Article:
Parshas Behaaloscha (5773)
Throughout our lives we will have many opportunities to do mitzvos (good deeds) and perform acts of kindness for others. We can visit the sick, comfort those who are mourning, make a bride and groom happy at their wedding, help an old lady across the street, and the list goes on and on.
But we can’t do all these mitzvos at the same time. What happens when we have two mitzvos in front of us and we need to choose one – which mitzvah takes precedence? Do we visit the sick or comfort the mourners? Do we go a house of mourning or do we attend a friend’s wedding? Or can we just do whichever mitzvah we like better?
As always, we can find some guidance to these dilemmas in the classical sources.
King Solomon, the wisest of all men, wrote the following in Koheles (otherwise known as Ecclesiastes) 7:2: “It is better to go to the house of mourning than to go to a house of feasting, for that is the end of all man, and the living should take it to heart”
The Talmud in Kesubos 72a explains “the living should take it to heart” to mean that those who are still living should quicker go to a “house of mourning” (a “shivah” house) than a “house of feasting” (a Jewish wedding) because they will all inevitably die someday since “that is the end of all man”, and they should “take to heart” that if they mourn for others, then others will mourn for them as well. There is no guarantee, however, that they will get married, as they might die before that, or just never find the right person, thus leaving no possibility of their being “repaid” in this lifetime for the mitzvah of making others happy at their wedding.
Additionally, we can suggest that although making a newlywed couple happy at their wedding and comforting mourners at a shivah home are both great and important mitzvos, one often takes home with him more powerful life lessons upon leaving a shivah home than when leaving a wedding. At a shivah home, one can gain insight into the beauty – and fragility – of life, and can be inspired to lead a more meaningful and spiritual existence. Whereas at a wedding feast, the only thing most people gain is weight.
The Ramcha”l, in his classic work Path of the Just, adds that there is also a big “downside” to attending a wedding feast, in that it often leads people to crave material things and to be jealous of others – something which does not occur (hopefully) at a house of mourning.
Maimonides, in his Mishneh Torah (Laws of Mourning 14:7), addresses one of the questions we posed above, when he writes the following: “It appears to me that comforting mourners takes precedence over visiting the sick. For comforting mourners is an expression of kindness to the living and the dead.”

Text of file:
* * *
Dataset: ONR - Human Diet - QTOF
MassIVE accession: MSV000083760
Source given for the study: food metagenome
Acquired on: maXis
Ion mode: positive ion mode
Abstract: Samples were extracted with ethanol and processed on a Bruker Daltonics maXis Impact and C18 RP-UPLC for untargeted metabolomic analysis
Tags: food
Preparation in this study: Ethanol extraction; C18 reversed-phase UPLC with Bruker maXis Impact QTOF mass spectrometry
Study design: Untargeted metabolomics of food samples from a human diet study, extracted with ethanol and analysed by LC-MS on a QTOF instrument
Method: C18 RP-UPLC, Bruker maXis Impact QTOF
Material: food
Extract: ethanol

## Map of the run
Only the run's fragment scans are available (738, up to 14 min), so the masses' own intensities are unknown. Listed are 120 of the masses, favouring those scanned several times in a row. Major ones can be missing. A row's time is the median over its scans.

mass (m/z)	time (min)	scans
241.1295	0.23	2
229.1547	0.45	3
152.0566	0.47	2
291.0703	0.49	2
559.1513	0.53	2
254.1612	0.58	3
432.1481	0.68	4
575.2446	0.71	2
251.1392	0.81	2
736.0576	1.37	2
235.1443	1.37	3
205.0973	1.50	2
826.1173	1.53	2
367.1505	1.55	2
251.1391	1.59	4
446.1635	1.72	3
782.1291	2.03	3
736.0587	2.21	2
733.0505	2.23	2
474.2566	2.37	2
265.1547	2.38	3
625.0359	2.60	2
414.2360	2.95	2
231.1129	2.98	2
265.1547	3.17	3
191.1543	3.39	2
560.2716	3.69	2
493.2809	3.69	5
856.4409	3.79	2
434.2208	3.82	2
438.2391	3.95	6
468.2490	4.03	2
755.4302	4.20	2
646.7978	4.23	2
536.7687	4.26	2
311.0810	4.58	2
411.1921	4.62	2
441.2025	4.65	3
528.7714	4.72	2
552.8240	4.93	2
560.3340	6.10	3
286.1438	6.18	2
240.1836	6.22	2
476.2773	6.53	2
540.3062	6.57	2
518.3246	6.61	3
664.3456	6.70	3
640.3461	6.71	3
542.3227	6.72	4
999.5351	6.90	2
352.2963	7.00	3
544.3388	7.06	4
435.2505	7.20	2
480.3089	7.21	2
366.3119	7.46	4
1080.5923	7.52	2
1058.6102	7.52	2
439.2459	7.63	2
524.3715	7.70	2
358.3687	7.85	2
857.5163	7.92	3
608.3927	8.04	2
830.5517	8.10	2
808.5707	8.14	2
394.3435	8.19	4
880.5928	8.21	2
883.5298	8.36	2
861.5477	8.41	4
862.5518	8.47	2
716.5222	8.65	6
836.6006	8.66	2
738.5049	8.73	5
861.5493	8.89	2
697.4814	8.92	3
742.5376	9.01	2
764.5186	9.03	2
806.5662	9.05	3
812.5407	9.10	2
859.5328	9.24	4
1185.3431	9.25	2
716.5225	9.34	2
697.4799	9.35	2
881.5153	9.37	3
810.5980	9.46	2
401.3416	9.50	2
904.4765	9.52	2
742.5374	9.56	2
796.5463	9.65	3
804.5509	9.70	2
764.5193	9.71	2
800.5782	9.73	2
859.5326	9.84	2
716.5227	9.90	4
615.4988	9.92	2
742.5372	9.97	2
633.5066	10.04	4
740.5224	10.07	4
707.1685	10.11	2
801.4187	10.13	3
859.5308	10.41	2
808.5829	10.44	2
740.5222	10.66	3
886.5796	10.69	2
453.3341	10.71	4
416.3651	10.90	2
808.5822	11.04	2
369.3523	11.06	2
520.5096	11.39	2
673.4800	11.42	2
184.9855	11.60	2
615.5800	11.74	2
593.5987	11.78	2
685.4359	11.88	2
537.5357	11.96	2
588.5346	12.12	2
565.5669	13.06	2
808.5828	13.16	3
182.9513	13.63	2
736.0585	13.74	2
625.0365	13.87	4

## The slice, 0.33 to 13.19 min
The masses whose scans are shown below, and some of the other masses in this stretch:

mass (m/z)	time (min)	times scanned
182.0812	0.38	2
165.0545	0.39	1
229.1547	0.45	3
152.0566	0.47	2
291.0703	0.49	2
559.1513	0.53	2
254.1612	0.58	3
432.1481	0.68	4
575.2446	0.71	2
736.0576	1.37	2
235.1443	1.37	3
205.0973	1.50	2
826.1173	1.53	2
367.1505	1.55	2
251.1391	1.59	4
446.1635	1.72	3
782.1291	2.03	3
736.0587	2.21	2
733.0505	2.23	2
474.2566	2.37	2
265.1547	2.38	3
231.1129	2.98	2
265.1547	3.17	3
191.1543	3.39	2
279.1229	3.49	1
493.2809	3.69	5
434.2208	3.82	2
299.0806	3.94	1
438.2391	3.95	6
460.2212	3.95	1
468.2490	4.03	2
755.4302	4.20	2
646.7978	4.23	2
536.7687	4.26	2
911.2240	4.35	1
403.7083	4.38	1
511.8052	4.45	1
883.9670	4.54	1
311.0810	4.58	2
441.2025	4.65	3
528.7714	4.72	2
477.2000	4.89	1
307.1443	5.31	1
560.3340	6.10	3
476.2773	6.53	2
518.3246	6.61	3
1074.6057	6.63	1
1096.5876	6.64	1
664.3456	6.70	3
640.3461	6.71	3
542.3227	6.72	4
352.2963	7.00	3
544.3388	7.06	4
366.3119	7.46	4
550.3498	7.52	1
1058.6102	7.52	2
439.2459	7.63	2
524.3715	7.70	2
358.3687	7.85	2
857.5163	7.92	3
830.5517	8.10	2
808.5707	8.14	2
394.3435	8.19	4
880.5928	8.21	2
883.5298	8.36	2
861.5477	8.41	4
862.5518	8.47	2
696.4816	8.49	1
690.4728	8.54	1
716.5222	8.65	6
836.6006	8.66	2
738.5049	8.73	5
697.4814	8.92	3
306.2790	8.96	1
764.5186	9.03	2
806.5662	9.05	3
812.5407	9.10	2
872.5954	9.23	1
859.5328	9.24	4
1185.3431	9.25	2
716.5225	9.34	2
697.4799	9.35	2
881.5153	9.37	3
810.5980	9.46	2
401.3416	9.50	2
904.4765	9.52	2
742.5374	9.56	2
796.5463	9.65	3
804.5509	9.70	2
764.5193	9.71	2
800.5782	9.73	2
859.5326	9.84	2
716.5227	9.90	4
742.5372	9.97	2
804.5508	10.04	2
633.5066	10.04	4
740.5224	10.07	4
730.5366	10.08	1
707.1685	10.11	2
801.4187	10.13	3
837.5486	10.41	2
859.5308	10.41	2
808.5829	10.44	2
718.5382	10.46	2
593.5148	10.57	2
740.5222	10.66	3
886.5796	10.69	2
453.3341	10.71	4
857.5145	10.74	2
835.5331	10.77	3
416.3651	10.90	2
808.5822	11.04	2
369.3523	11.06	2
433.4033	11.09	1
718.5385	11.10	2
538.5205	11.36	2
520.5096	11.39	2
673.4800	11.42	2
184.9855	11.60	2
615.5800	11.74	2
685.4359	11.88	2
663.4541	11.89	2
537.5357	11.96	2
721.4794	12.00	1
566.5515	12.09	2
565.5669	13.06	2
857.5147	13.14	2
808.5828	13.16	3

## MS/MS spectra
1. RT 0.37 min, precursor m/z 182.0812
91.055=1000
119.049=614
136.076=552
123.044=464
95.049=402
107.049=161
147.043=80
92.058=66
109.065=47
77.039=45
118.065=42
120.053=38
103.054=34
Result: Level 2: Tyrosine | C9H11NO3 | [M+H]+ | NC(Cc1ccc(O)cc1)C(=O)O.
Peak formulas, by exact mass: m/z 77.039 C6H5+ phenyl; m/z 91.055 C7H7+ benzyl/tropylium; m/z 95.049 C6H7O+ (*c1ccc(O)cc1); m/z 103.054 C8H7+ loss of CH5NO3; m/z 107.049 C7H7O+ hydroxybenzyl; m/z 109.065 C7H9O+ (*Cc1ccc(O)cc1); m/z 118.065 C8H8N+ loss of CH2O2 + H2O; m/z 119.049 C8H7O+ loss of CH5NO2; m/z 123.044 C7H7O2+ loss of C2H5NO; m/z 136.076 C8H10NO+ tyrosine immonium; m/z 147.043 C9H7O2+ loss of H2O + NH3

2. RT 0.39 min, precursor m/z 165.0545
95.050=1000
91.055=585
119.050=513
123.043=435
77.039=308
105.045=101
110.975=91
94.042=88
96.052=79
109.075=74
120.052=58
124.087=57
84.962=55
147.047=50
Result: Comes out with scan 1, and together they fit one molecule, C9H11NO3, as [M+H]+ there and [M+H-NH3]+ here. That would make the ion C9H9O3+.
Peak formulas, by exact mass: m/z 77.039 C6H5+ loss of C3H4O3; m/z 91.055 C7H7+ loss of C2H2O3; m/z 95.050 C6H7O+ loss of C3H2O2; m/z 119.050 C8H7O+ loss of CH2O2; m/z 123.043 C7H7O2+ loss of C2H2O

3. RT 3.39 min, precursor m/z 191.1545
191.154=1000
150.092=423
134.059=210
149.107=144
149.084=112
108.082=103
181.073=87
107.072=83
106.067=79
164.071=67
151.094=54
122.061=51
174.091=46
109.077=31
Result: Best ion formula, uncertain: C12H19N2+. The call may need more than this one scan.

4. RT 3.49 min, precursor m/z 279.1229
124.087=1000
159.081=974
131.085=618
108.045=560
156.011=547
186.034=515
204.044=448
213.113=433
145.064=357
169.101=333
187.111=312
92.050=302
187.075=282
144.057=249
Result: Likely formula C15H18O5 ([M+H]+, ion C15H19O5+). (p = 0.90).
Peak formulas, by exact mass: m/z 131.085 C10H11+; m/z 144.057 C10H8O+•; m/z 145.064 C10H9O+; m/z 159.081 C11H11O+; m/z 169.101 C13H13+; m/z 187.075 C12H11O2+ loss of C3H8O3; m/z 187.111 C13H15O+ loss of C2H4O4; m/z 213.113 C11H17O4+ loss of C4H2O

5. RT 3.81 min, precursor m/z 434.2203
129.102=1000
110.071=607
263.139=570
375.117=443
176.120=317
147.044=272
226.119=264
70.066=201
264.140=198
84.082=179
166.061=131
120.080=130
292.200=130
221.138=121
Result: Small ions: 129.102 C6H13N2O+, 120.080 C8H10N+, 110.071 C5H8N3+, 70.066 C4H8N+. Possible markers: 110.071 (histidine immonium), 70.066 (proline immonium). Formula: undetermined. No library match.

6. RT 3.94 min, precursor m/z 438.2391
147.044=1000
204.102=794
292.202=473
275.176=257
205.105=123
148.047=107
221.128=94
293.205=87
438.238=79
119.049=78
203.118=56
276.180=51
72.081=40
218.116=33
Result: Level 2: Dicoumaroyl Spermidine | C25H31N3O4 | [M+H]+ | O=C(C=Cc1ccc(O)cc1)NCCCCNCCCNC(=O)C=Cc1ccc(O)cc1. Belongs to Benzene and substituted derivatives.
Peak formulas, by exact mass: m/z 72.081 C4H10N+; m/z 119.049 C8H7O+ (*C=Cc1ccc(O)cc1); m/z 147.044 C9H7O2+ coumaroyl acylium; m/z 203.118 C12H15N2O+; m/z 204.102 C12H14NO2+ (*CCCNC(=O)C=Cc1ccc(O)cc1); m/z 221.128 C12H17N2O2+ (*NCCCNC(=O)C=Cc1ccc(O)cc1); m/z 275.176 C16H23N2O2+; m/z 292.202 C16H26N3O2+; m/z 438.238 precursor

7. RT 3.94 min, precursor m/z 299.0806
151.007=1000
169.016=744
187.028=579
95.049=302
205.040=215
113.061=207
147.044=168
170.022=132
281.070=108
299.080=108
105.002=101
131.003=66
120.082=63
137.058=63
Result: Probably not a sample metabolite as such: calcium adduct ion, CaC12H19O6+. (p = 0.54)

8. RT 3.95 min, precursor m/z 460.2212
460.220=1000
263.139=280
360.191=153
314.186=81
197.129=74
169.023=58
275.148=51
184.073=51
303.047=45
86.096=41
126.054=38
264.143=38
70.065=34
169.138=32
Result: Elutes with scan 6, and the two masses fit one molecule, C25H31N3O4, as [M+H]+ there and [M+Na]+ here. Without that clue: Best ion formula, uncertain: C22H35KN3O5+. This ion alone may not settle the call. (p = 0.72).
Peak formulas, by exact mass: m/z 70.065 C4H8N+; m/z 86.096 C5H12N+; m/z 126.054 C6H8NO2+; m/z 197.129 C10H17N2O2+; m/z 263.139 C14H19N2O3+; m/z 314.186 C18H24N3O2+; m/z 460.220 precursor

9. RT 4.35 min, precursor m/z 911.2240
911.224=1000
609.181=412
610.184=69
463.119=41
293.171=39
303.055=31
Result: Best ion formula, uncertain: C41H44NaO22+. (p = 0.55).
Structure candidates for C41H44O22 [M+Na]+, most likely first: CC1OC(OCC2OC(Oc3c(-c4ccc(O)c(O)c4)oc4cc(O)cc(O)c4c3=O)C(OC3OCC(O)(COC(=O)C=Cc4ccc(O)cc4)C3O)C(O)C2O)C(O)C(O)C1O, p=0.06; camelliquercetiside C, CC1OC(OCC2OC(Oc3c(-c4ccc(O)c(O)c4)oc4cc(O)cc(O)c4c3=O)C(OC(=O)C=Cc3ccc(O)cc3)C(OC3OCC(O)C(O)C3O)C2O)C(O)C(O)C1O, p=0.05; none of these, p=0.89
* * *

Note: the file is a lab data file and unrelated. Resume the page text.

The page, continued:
[Rabbi Moshe Feinstien ZT”L, in Igros Moshe (Orach Chayim 4:40) qualifies this ruling of Maimonides. He explains that it only applies in cases where the life-threatening needs of the patient are being provided; in cases where the life of the patient is in jeopardy, then visiting him and caring for his needs certainly takes priority, for saving a life overrides all other mitzvos.]
The commentators explain that when visiting a shivah home, one is not just comforting and consoling the mourners who are still living. He is also performing an act of kindness to the deceased, whose soul grieves at the house of the mourner.
As we are taught in the Talmud in Shabbos 152b: “A certain man died in the neighborhood of Rabbi Yehudah. As there were no mourners to be comforted, Rabbi Yehudah assembled ten men every day and they sat in his place. After seven days, the deceased appeared to Rabbi Yehudah in a dream and said to him, ‘May your mind be at rest, for you have set my mind at rest’”.
It is for this reason that Maimonides writes that comforting the mourners takes precedence over visiting the sick. At a shivah home we are comforting both the living and the deceased, whereas visiting the sick is only a kindness to the living.
The Kabbalists teach that the soul of deceased is not only present at the shivah home – where it grieves for seven days together with the mourners over the loss of its body and all that it had in this world. It is also present and hears everything that is being said about it at the funeral where the eulogies are held. So we need to be very careful about what we say at a eulogy and at a shivah home, as the soul of the deceased is very much aware of all that is going on.
May we never know from sorrow and grief, and have only simchah and joy in our lives!